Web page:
The Tower Returned to Its Former Splendour

Last week all noses were to the grindstone in order to return four newly restored statues to the top of Rosenborg Castle Tower. Since 2013 they have been in the able hands of conservator Anders Ekstrøm at the National Museum of Denmark’s Sculpture Workshop. The four statues have adorned Rosenborg Castle Tower since Ferdinand Meldahl’s restoration around 150 years ago.

The statues weigh around 100 kilos each, and it was a spectacular sight as they were lifted to their rightful positions on the tower on 14 April 2015. The four statues were made as part of Laurids de Thurah’s restoration of Rosenborg Castle in the 1750s, and when Ferdinand Meldahl undertook the restoration of Rosenborg’s facade in the 1860s, this also included the statues. The four statues were originally made of sandstone, but were on that occasion made anew in zinc. This was a both cheaper and lighter material to work with, and in addition, it was also more resilient to the Danish weather.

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Meldahl’s Restoration
Ferdinand Meldahl was criticised from various quarters for his merciless restoration of Rosenborg. One of the freedoms Meldahl allowed himself was altering the four statues from representing two men and two women to three women and one man. “When you grant yourself such great freedoms that you say that whether it is two men and two women is all the same, then you’re already very far from restoration, which really means to repair. In any case, it’s not conservation – that was never part of the picture,” says Anders Ekstrøm Løkkegaard, and continues, that conservation means preservation, whereas restoration grants more freedom, based on a greater knowledge of the materials. But it is not a question of lack of knowledge of the materials when you decide to make three women and a man instead of the original genders. “When things are taken so lightly, you can easily understand the criticism of Meldahl’s work.”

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The Working Process
The statues are made of zinc and soldered together from many parts, as zinc contracts during cooling to a much higher degree than for example bronze. When they were made at the end of the 1800s, they were painted in order to look like the original material, sandstone, but at the time one used oil paint, which has peeled off over time. The metal was thus exposed, and the zinc had slowly begun to disappear. Today the conservation work has meant that the statues will last for many years, as a more durable type of paint has been used.  The statues have been spray painted, first with a sandstone coloured paint, thereafter with layer of light green paint, and then two or three more layers of sandstone coloured paint. This means that when the paint in many years’ time wears off, the green colour will indicate when a new conservational repainting will be necessary.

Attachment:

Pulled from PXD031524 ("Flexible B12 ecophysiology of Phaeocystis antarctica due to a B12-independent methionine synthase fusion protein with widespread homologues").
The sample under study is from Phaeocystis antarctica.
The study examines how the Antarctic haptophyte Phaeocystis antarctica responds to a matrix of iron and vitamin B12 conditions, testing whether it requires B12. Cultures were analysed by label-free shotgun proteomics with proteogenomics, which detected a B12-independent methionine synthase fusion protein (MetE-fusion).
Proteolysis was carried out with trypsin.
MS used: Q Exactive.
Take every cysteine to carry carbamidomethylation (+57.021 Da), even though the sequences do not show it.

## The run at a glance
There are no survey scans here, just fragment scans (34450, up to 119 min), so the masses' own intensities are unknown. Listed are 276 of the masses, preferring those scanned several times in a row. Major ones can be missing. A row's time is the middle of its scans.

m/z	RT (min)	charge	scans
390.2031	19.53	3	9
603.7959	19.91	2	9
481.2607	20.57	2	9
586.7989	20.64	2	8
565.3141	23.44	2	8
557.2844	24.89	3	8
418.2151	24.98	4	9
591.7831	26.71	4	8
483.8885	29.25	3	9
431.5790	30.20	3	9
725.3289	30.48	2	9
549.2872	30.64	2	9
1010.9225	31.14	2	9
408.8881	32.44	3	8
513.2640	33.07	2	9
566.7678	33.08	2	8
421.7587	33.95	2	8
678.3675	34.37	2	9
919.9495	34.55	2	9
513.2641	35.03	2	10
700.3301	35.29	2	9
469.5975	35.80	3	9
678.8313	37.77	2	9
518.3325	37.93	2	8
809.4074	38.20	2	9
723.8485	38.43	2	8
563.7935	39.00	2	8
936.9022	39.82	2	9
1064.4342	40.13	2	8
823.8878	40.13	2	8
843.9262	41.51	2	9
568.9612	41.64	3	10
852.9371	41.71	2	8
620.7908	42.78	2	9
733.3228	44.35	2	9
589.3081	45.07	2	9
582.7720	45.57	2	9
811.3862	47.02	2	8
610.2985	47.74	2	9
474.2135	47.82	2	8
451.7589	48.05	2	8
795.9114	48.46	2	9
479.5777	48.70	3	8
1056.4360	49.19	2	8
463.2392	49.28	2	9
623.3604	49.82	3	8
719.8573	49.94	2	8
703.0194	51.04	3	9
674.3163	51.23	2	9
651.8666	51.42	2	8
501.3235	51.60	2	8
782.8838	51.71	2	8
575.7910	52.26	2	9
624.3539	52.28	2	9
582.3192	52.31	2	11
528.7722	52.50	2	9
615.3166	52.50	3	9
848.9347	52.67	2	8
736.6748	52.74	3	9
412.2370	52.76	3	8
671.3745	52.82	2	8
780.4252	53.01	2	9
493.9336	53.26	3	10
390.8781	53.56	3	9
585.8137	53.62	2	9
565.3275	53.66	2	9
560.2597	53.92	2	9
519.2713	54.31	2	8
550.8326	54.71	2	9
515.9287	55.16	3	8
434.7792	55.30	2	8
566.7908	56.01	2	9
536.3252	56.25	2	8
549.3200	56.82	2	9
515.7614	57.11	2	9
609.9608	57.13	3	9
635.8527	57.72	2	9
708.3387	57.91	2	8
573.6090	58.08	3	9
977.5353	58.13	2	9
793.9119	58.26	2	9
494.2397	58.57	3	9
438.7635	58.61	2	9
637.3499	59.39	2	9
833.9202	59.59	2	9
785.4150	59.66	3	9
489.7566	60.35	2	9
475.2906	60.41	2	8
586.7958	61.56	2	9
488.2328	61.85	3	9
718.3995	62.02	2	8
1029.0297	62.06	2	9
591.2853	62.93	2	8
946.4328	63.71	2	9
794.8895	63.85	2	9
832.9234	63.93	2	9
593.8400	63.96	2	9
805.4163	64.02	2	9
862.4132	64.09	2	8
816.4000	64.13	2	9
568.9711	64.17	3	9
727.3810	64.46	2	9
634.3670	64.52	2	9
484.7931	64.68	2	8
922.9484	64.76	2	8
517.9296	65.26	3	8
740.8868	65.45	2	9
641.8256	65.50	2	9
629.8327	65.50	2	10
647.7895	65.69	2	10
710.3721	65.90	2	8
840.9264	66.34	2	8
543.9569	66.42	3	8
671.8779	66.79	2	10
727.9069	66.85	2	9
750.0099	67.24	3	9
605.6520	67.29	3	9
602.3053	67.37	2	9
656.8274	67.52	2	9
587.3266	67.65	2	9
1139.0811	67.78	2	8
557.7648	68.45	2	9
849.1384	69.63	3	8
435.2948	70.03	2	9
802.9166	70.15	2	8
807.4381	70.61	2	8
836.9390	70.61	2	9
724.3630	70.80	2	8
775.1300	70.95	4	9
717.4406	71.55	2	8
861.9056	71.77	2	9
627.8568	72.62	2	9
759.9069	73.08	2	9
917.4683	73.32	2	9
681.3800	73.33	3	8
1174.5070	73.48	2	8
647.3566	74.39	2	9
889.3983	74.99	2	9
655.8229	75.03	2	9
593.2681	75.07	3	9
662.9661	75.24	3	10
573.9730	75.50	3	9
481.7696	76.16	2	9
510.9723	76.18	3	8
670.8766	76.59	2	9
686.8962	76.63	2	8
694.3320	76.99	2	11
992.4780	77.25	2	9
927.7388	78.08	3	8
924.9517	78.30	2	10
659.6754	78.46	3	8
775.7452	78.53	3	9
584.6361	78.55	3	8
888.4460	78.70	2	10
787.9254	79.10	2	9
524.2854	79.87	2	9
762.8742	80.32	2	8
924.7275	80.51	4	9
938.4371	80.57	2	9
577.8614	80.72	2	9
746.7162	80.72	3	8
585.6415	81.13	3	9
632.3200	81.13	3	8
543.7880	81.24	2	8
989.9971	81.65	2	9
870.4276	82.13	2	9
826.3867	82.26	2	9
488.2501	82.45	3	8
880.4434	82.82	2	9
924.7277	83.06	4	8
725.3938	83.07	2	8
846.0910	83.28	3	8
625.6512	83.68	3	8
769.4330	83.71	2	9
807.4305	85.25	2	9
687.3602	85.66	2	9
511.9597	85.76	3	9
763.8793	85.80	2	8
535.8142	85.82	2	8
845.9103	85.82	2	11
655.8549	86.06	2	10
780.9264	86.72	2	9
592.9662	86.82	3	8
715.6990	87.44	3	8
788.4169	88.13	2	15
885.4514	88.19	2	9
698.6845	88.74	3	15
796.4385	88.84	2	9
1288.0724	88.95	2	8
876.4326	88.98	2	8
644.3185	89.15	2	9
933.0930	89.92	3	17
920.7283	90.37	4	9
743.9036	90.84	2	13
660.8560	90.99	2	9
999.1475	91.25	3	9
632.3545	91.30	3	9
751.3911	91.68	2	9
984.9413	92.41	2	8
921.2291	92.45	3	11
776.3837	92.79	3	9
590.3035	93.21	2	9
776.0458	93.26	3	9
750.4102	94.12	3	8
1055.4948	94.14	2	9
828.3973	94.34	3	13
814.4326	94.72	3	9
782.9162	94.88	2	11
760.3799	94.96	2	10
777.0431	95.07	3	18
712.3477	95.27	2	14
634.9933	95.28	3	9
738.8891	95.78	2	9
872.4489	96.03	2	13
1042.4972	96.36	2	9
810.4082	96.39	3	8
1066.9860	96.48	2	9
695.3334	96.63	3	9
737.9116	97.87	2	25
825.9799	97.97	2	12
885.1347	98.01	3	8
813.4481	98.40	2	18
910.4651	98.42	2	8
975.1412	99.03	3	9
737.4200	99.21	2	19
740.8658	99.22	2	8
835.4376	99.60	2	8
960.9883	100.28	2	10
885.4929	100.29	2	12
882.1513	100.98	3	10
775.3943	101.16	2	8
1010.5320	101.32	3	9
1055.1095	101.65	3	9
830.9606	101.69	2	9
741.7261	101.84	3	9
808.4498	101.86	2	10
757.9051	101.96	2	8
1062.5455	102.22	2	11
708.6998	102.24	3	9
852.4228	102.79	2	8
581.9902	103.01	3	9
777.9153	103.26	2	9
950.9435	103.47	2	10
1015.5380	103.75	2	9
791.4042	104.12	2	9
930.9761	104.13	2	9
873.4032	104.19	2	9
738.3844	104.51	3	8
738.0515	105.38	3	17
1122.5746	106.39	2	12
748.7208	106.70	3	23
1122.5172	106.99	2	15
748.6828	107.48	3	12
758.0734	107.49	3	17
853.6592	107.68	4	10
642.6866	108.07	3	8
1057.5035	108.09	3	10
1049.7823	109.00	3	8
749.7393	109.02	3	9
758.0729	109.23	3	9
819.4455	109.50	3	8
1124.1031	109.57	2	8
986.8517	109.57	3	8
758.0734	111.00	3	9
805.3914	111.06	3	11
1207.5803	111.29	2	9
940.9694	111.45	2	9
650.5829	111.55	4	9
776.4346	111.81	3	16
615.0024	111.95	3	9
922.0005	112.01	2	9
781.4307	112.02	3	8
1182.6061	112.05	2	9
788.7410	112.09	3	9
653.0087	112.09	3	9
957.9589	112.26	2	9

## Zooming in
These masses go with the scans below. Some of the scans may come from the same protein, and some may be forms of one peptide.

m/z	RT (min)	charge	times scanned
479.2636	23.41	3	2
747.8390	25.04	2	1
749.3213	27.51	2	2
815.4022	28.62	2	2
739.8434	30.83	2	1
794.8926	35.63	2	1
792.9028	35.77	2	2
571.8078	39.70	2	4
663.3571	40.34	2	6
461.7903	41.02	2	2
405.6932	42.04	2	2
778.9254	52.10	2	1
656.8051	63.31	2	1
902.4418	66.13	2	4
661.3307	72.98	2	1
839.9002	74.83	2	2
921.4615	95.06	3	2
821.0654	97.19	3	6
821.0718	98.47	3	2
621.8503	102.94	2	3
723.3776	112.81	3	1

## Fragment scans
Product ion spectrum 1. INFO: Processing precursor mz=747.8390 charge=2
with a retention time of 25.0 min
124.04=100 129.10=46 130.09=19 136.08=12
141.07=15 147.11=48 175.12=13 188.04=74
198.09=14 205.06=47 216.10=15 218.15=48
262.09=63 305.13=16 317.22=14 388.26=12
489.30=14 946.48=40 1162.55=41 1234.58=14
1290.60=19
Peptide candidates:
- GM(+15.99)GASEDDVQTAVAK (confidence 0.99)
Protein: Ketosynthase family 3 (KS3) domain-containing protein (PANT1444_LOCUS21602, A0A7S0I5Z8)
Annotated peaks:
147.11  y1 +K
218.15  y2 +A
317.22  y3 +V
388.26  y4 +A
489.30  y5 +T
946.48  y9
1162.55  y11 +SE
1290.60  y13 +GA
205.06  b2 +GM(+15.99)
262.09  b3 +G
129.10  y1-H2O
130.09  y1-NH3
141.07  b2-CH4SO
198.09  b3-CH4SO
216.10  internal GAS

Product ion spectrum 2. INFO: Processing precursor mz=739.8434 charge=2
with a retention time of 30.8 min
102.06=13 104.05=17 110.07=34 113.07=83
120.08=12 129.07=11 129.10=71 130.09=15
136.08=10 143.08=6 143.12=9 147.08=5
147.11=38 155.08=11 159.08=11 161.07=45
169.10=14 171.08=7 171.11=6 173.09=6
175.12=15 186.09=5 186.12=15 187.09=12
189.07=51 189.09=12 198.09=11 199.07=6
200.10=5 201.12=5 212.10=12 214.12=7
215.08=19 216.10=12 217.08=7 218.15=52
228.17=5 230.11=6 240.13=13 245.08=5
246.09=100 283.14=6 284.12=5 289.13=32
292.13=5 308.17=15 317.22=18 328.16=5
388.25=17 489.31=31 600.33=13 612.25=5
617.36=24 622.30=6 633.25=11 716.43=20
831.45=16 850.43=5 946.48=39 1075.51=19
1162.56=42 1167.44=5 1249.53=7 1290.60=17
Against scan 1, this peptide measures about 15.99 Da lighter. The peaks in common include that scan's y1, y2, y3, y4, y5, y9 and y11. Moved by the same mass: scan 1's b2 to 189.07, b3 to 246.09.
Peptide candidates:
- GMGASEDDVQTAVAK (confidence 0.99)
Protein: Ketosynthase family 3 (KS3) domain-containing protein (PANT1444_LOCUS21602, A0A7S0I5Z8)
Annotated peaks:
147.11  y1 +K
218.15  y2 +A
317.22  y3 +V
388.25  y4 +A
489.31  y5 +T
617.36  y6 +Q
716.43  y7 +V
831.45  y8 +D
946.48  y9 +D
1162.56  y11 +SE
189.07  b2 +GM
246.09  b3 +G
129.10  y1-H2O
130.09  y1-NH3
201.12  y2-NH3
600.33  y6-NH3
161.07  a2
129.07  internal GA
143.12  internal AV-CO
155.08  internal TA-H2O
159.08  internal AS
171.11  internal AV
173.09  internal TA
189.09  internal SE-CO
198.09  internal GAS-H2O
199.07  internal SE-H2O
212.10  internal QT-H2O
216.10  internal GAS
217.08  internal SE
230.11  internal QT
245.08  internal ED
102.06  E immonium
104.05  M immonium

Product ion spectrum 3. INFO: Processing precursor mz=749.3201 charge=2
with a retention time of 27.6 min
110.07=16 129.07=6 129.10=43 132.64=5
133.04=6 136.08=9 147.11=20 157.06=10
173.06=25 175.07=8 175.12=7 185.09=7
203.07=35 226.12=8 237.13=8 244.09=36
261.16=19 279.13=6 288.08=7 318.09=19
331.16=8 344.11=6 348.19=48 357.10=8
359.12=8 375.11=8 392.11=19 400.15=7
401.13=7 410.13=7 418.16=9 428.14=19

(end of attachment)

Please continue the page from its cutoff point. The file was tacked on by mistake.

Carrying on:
New stone plinths were made for the statues in connection with their removal, as the old ones were in too poor a state to be repaired. The feet of the statues stick out over the edge of the plinths, and the statues have been anchored to the wall.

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A Possible Bullet Hole
Many years of work are thus coming to an end, and the work has also included a few surprises. Anders Ekstrøm Løkkegaard explains that there was a possible bullet hole in one of the statues. It may have stemmed from soldiers who were shooting at a target. The hole didn’t go all the way through the leg, which it would typically have done if the shot had come from the foot of the castle. Alternatively the bullet should have been lodged in the foot, since the statue is hollow and closed at the foot. “I opened the foot and examined what was there, but there wasn’t anything – just plaster and bits of zinc. We haven’t left the hole there, however, as the statue was deformed, but we have photographed and documented the hole so one can see that it once was there. But it has been filled in, as it was a weak spot. Neither could we determine why it looked like that.”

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